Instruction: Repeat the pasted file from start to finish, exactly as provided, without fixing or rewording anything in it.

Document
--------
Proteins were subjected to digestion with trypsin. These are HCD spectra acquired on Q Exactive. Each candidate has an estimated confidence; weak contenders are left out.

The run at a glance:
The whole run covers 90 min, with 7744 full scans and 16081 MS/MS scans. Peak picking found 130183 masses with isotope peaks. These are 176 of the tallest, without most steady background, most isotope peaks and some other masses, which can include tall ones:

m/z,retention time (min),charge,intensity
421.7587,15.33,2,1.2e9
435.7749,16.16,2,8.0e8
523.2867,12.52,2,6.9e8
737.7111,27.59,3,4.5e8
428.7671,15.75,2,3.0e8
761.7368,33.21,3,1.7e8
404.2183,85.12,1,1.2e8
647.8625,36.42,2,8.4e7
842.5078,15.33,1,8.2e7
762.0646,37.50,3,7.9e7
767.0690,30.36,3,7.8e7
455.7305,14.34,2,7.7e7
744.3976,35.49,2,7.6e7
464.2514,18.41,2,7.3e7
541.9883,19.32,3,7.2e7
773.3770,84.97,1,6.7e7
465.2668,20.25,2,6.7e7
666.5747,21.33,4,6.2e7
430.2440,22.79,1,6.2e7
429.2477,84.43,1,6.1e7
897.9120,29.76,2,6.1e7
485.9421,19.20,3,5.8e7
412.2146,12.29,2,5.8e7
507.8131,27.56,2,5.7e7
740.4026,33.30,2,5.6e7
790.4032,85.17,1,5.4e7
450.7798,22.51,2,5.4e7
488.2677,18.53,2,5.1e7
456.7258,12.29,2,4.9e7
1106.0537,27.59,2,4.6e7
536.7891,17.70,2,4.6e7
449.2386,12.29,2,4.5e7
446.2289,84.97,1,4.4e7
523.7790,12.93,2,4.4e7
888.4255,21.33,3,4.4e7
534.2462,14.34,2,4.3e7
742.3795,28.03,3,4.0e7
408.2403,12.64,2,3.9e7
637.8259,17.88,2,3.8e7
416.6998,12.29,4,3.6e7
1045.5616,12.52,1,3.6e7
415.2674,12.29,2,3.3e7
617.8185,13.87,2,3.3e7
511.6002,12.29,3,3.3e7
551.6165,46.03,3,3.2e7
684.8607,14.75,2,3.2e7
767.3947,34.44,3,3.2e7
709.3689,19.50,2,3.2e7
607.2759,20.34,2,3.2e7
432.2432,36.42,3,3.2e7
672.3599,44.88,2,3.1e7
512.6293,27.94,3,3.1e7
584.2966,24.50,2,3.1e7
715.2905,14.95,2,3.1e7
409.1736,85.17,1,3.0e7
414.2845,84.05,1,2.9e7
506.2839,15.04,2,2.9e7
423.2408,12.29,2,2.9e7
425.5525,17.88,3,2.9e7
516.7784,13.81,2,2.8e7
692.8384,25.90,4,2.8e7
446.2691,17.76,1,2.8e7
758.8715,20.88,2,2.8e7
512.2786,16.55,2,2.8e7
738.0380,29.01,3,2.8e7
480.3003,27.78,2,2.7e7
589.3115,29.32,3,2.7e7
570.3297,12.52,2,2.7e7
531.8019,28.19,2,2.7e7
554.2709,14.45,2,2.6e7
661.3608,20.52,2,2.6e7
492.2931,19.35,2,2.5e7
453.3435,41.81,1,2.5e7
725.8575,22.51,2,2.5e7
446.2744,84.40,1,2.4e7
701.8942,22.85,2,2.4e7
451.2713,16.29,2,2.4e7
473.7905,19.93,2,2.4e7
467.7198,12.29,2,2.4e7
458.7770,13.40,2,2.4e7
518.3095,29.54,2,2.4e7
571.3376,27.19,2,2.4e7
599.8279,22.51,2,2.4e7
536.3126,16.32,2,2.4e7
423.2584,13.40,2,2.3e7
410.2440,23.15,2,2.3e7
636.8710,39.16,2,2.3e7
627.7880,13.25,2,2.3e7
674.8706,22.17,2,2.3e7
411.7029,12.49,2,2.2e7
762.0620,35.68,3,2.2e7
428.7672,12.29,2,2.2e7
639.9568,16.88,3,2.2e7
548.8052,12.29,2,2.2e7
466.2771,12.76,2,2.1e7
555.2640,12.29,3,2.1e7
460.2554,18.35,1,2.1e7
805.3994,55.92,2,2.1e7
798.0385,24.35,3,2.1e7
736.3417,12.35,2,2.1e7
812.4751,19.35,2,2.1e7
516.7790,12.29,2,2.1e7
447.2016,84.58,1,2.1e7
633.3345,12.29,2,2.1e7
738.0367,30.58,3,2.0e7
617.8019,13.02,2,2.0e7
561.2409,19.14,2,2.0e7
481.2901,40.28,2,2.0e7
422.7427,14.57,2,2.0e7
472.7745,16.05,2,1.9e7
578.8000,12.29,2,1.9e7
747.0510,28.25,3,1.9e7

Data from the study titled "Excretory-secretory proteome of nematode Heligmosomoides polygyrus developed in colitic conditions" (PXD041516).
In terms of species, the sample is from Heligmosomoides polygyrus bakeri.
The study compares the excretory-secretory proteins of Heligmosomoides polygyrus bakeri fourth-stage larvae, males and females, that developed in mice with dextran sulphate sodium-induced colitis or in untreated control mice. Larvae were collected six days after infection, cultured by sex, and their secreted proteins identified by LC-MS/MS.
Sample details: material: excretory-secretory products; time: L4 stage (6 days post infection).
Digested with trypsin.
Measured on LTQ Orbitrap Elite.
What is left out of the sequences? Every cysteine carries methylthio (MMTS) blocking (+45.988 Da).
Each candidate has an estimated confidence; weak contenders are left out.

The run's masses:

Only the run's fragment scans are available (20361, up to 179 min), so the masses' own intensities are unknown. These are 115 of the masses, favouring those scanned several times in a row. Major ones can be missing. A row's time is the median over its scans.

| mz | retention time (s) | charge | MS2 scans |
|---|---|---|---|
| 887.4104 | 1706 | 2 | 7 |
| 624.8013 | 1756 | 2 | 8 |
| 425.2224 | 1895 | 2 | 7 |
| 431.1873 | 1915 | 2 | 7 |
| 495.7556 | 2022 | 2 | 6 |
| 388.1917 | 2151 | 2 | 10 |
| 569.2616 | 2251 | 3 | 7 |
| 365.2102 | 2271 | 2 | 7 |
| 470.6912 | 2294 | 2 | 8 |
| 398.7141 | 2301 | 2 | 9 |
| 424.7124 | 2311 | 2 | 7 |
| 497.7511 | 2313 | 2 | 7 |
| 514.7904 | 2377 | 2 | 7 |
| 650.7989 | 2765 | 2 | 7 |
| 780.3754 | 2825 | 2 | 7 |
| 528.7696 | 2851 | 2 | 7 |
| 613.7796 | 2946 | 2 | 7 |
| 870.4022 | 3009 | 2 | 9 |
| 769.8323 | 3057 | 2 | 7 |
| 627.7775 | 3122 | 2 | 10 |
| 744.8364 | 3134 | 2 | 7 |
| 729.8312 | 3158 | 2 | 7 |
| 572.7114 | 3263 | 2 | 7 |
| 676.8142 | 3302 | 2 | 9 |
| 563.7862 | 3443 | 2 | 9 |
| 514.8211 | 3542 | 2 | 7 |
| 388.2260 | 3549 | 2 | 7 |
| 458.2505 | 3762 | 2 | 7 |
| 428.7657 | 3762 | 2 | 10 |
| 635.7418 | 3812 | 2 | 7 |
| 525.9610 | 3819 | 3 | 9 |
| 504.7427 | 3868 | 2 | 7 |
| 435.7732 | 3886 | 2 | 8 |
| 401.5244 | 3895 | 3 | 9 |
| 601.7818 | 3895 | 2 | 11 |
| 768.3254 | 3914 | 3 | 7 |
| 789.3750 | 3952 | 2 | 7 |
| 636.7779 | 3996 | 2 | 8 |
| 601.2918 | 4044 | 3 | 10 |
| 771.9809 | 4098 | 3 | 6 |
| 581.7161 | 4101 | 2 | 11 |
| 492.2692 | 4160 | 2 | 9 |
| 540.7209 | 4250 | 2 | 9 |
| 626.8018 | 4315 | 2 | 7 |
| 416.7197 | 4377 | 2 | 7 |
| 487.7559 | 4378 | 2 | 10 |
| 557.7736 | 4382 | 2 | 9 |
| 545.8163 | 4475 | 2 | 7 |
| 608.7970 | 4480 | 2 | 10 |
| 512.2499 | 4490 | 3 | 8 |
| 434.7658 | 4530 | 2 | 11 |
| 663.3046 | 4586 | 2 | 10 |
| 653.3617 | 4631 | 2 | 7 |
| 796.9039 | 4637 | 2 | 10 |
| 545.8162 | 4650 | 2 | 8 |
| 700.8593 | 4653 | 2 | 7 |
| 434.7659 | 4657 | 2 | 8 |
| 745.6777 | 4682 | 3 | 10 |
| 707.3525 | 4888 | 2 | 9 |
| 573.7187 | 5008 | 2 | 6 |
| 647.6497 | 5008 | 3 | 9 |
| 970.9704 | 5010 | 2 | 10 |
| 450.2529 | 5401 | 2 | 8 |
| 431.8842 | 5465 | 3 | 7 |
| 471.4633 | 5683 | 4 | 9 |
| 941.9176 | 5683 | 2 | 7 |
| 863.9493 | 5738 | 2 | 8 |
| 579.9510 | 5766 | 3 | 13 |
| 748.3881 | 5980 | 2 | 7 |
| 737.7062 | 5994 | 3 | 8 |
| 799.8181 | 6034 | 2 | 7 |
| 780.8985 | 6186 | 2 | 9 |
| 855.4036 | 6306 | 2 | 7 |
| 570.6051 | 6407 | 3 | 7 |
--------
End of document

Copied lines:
Proteins were subjected to digestion with trypsin. These are HCD spectra acquired on Q Exactive. Each candidate has an estimated confidence; weak contenders are left out.

The run at a glance:
The whole run covers 90 min, with 7744 full scans and 16081 MS/MS scans. Peak picking found 130183 masses with isotope peaks. These are 176 of the tallest, without most steady background, most isotope peaks and some other masses, which can include tall ones:

m/z,retention time (min),charge,intensity
421.7587,15.33,2,1.2e9
435.7749,16.16,2,8.0e8
523.2867,12.52,2,6.9e8
737.7111,27.59,3,4.5e8
428.7671,15.75,2,3.0e8
761.7368,33.21,3,1.7e8
404.2183,85.12,1,1.2e8
647.8625,36.42,2,8.4e7
842.5078,15.33,1,8.2e7
762.0646,37.50,3,7.9e7
767.0690,30.36,3,7.8e7
455.7305,14.34,2,7.7e7
744.3976,35.49,2,7.6e7
464.2514,18.41,2,7.3e7
541.9883,19.32,3,7.2e7
773.3770,84.97,1,6.7e7
465.2668,20.25,2,6.7e7
666.5747,21.33,4,6.2e7
430.2440,22.79,1,6.2e7
429.2477,84.43,1,6.1e7
897.9120,29.76,2,6.1e7
485.9421,19.20,3,5.8e7
412.2146,12.29,2,5.8e7
507.8131,27.56,2,5.7e7
740.4026,33.30,2,5.6e7
790.4032,85.17,1,5.4e7
450.7798,22.51,2,5.4e7
488.2677,18.53,2,5.1e7
456.7258,12.29,2,4.9e7
1106.0537,27.59,2,4.6e7
536.7891,17.70,2,4.6e7
449.2386,12.29,2,4.5e7
446.2289,84.97,1,4.4e7
523.7790,12.93,2,4.4e7
888.4255,21.33,3,4.4e7
534.2462,14.34,2,4.3e7
742.3795,28.03,3,4.0e7
408.2403,12.64,2,3.9e7
637.8259,17.88,2,3.8e7
416.6998,12.29,4,3.6e7
1045.5616,12.52,1,3.6e7
415.2674,12.29,2,3.3e7
617.8185,13.87,2,3.3e7
511.6002,12.29,3,3.3e7
551.6165,46.03,3,3.2e7
684.8607,14.75,2,3.2e7
767.3947,34.44,3,3.2e7
709.3689,19.50,2,3.2e7
607.2759,20.34,2,3.2e7
432.2432,36.42,3,3.2e7
672.3599,44.88,2,3.1e7
512.6293,27.94,3,3.1e7
584.2966,24.50,2,3.1e7
715.2905,14.95,2,3.1e7
409.1736,85.17,1,3.0e7
414.2845,84.05,1,2.9e7
506.2839,15.04,2,2.9e7
423.2408,12.29,2,2.9e7
425.5525,17.88,3,2.9e7
516.7784,13.81,2,2.8e7
692.8384,25.90,4,2.8e7
446.2691,17.76,1,2.8e7
758.8715,20.88,2,2.8e7
512.2786,16.55,2,2.8e7
738.0380,29.01,3,2.8e7
480.3003,27.78,2,2.7e7
589.3115,29.32,3,2.7e7
570.3297,12.52,2,2.7e7
531.8019,28.19,2,2.7e7
554.2709,14.45,2,2.6e7
661.3608,20.52,2,2.6e7
492.2931,19.35,2,2.5e7
453.3435,41.81,1,2.5e7
725.8575,22.51,2,2.5e7
446.2744,84.40,1,2.4e7
701.8942,22.85,2,2.4e7
451.2713,16.29,2,2.4e7
473.7905,19.93,2,2.4e7
467.7198,12.29,2,2.4e7
458.7770,13.40,2,2.4e7
518.3095,29.54,2,2.4e7
571.3376,27.19,2,2.4e7
599.8279,22.51,2,2.4e7
536.3126,16.32,2,2.4e7
423.2584,13.40,2,2.3e7
410.2440,23.15,2,2.3e7
636.8710,39.16,2,2.3e7
627.7880,13.25,2,2.3e7
674.8706,22.17,2,2.3e7
411.7029,12.49,2,2.2e7
762.0620,35.68,3,2.2e7
428.7672,12.29,2,2.2e7
639.9568,16.88,3,2.2e7
548.8052,12.29,2,2.2e7
466.2771,12.76,2,2.1e7
555.2640,12.29,3,2.1e7
460.2554,18.35,1,2.1e7
805.3994,55.92,2,2.1e7
798.0385,24.35,3,2.1e7
736.3417,12.35,2,2.1e7
812.4751,19.35,2,2.1e7
516.7790,12.29,2,2.1e7
447.2016,84.58,1,2.1e7
633.3345,12.29,2,2.1e7
738.0367,30.58,3,2.0e7
617.8019,13.02,2,2.0e7
561.2409,19.14,2,2.0e7
481.2901,40.28,2,2.0e7
422.7427,14.57,2,2.0e7
472.7745,16.05,2,1.9e7
578.8000,12.29,2,1.9e7
747.0510,28.25,3,1.9e7

Data from the study titled "Excretory-secretory proteome of nematode Heligmosomoides polygyrus developed in colitic conditions" (PXD041516).
In terms of species, the sample is from Heligmosomoides polygyrus bakeri.
The study compares the excretory-secretory proteins of Heligmosomoides polygyrus bakeri fourth-stage larvae, males and females, that developed in mice with dextran sulphate sodium-induced colitis or in untreated control mice. Larvae were collected six days after infection, cultured by sex, and their secreted proteins identified by LC-MS/MS.
Sample details: material: excretory-secretory products; time: L4 stage (6 days post infection).
Digested with trypsin.
Measured on LTQ Orbitrap Elite.
What is left out of the sequences? Every cysteine carries methylthio (MMTS) blocking (+45.988 Da).
Each candidate has an estimated confidence; weak contenders are left out.

The run's masses:

Only the run's fragment scans are available (20361, up to 179 min), so the masses' own intensities are unknown. These are 115 of the masses, favouring those scanned several times in a row. Major ones can be missing. A row's time is the median over its scans.

| mz | retention time (s) | charge | MS2 scans |
|---|---|---|---|
| 887.4104 | 1706 | 2 | 7 |
| 624.8013 | 1756 | 2 | 8 |
| 425.2224 | 1895 | 2 | 7 |
| 431.1873 | 1915 | 2 | 7 |
| 495.7556 | 2022 | 2 | 6 |
| 388.1917 | 2151 | 2 | 10 |
| 569.2616 | 2251 | 3 | 7 |
| 365.2102 | 2271 | 2 | 7 |
| 470.6912 | 2294 | 2 | 8 |
| 398.7141 | 2301 | 2 | 9 |
| 424.7124 | 2311 | 2 | 7 |
| 497.7511 | 2313 | 2 | 7 |
| 514.7904 | 2377 | 2 | 7 |
| 650.7989 | 2765 | 2 | 7 |
| 780.3754 | 2825 | 2 | 7 |
| 528.7696 | 2851 | 2 | 7 |
| 613.7796 | 2946 | 2 | 7 |
| 870.4022 | 3009 | 2 | 9 |
| 769.8323 | 3057 | 2 | 7 |
| 627.7775 | 3122 | 2 | 10 |
| 744.8364 | 3134 | 2 | 7 |
| 729.8312 | 3158 | 2 | 7 |
| 572.7114 | 3263 | 2 | 7 |
| 676.8142 | 3302 | 2 | 9 |
| 563.7862 | 3443 | 2 | 9 |
| 514.8211 | 3542 | 2 | 7 |
| 388.2260 | 3549 | 2 | 7 |
| 458.2505 | 3762 | 2 | 7 |
| 428.7657 | 3762 | 2 | 10 |
| 635.7418 | 3812 | 2 | 7 |
| 525.9610 | 3819 | 3 | 9 |
| 504.7427 | 3868 | 2 | 7 |
| 435.7732 | 3886 | 2 | 8 |
| 401.5244 | 3895 | 3 | 9 |
| 601.7818 | 3895 | 2 | 11 |
| 768.3254 | 3914 | 3 | 7 |
| 789.3750 | 3952 | 2 | 7 |
| 636.7779 | 3996 | 2 | 8 |
| 601.2918 | 4044 | 3 | 10 |
| 771.9809 | 4098 | 3 | 6 |
| 581.7161 | 4101 | 2 | 11 |
| 492.2692 | 4160 | 2 | 9 |
| 540.7209 | 4250 | 2 | 9 |
| 626.8018 | 4315 | 2 | 7 |
| 416.7197 | 4377 | 2 | 7 |
| 487.7559 | 4378 | 2 | 10 |
| 557.7736 | 4382 | 2 | 9 |
| 545.8163 | 4475 | 2 | 7 |
| 608.7970 | 4480 | 2 | 10 |
| 512.2499 | 4490 | 3 | 8 |
| 434.7658 | 4530 | 2 | 11 |
| 663.3046 | 4586 | 2 | 10 |
| 653.3617 | 4631 | 2 | 7 |
| 796.9039 | 4637 | 2 | 10 |
| 545.8162 | 4650 | 2 | 8 |
| 700.8593 | 4653 | 2 | 7 |
| 434.7659 | 4657 | 2 | 8 |
| 745.6777 | 4682 | 3 | 10 |
| 707.3525 | 4888 | 2 | 9 |
| 573.7187 | 5008 | 2 | 6 |
| 647.6497 | 5008 | 3 | 9 |
| 970.9704 | 5010 | 2 | 10 |
| 450.2529 | 5401 | 2 | 8 |
| 431.8842 | 5465 | 3 | 7 |
| 471.4633 | 5683 | 4 | 9 |
| 941.9176 | 5683 | 2 | 7 |
| 863.9493 | 5738 | 2 | 8 |
| 579.9510 | 5766 | 3 | 13 |
| 748.3881 | 5980 | 2 | 7 |
| 737.7062 | 5994 | 3 | 8 |
| 799.8181 | 6034 | 2 | 7 |
| 780.8985 | 6186 | 2 | 9 |
| 855.4036 | 6306 | 2 | 7 |
| 570.6051 | 6407 | 3 | 7 |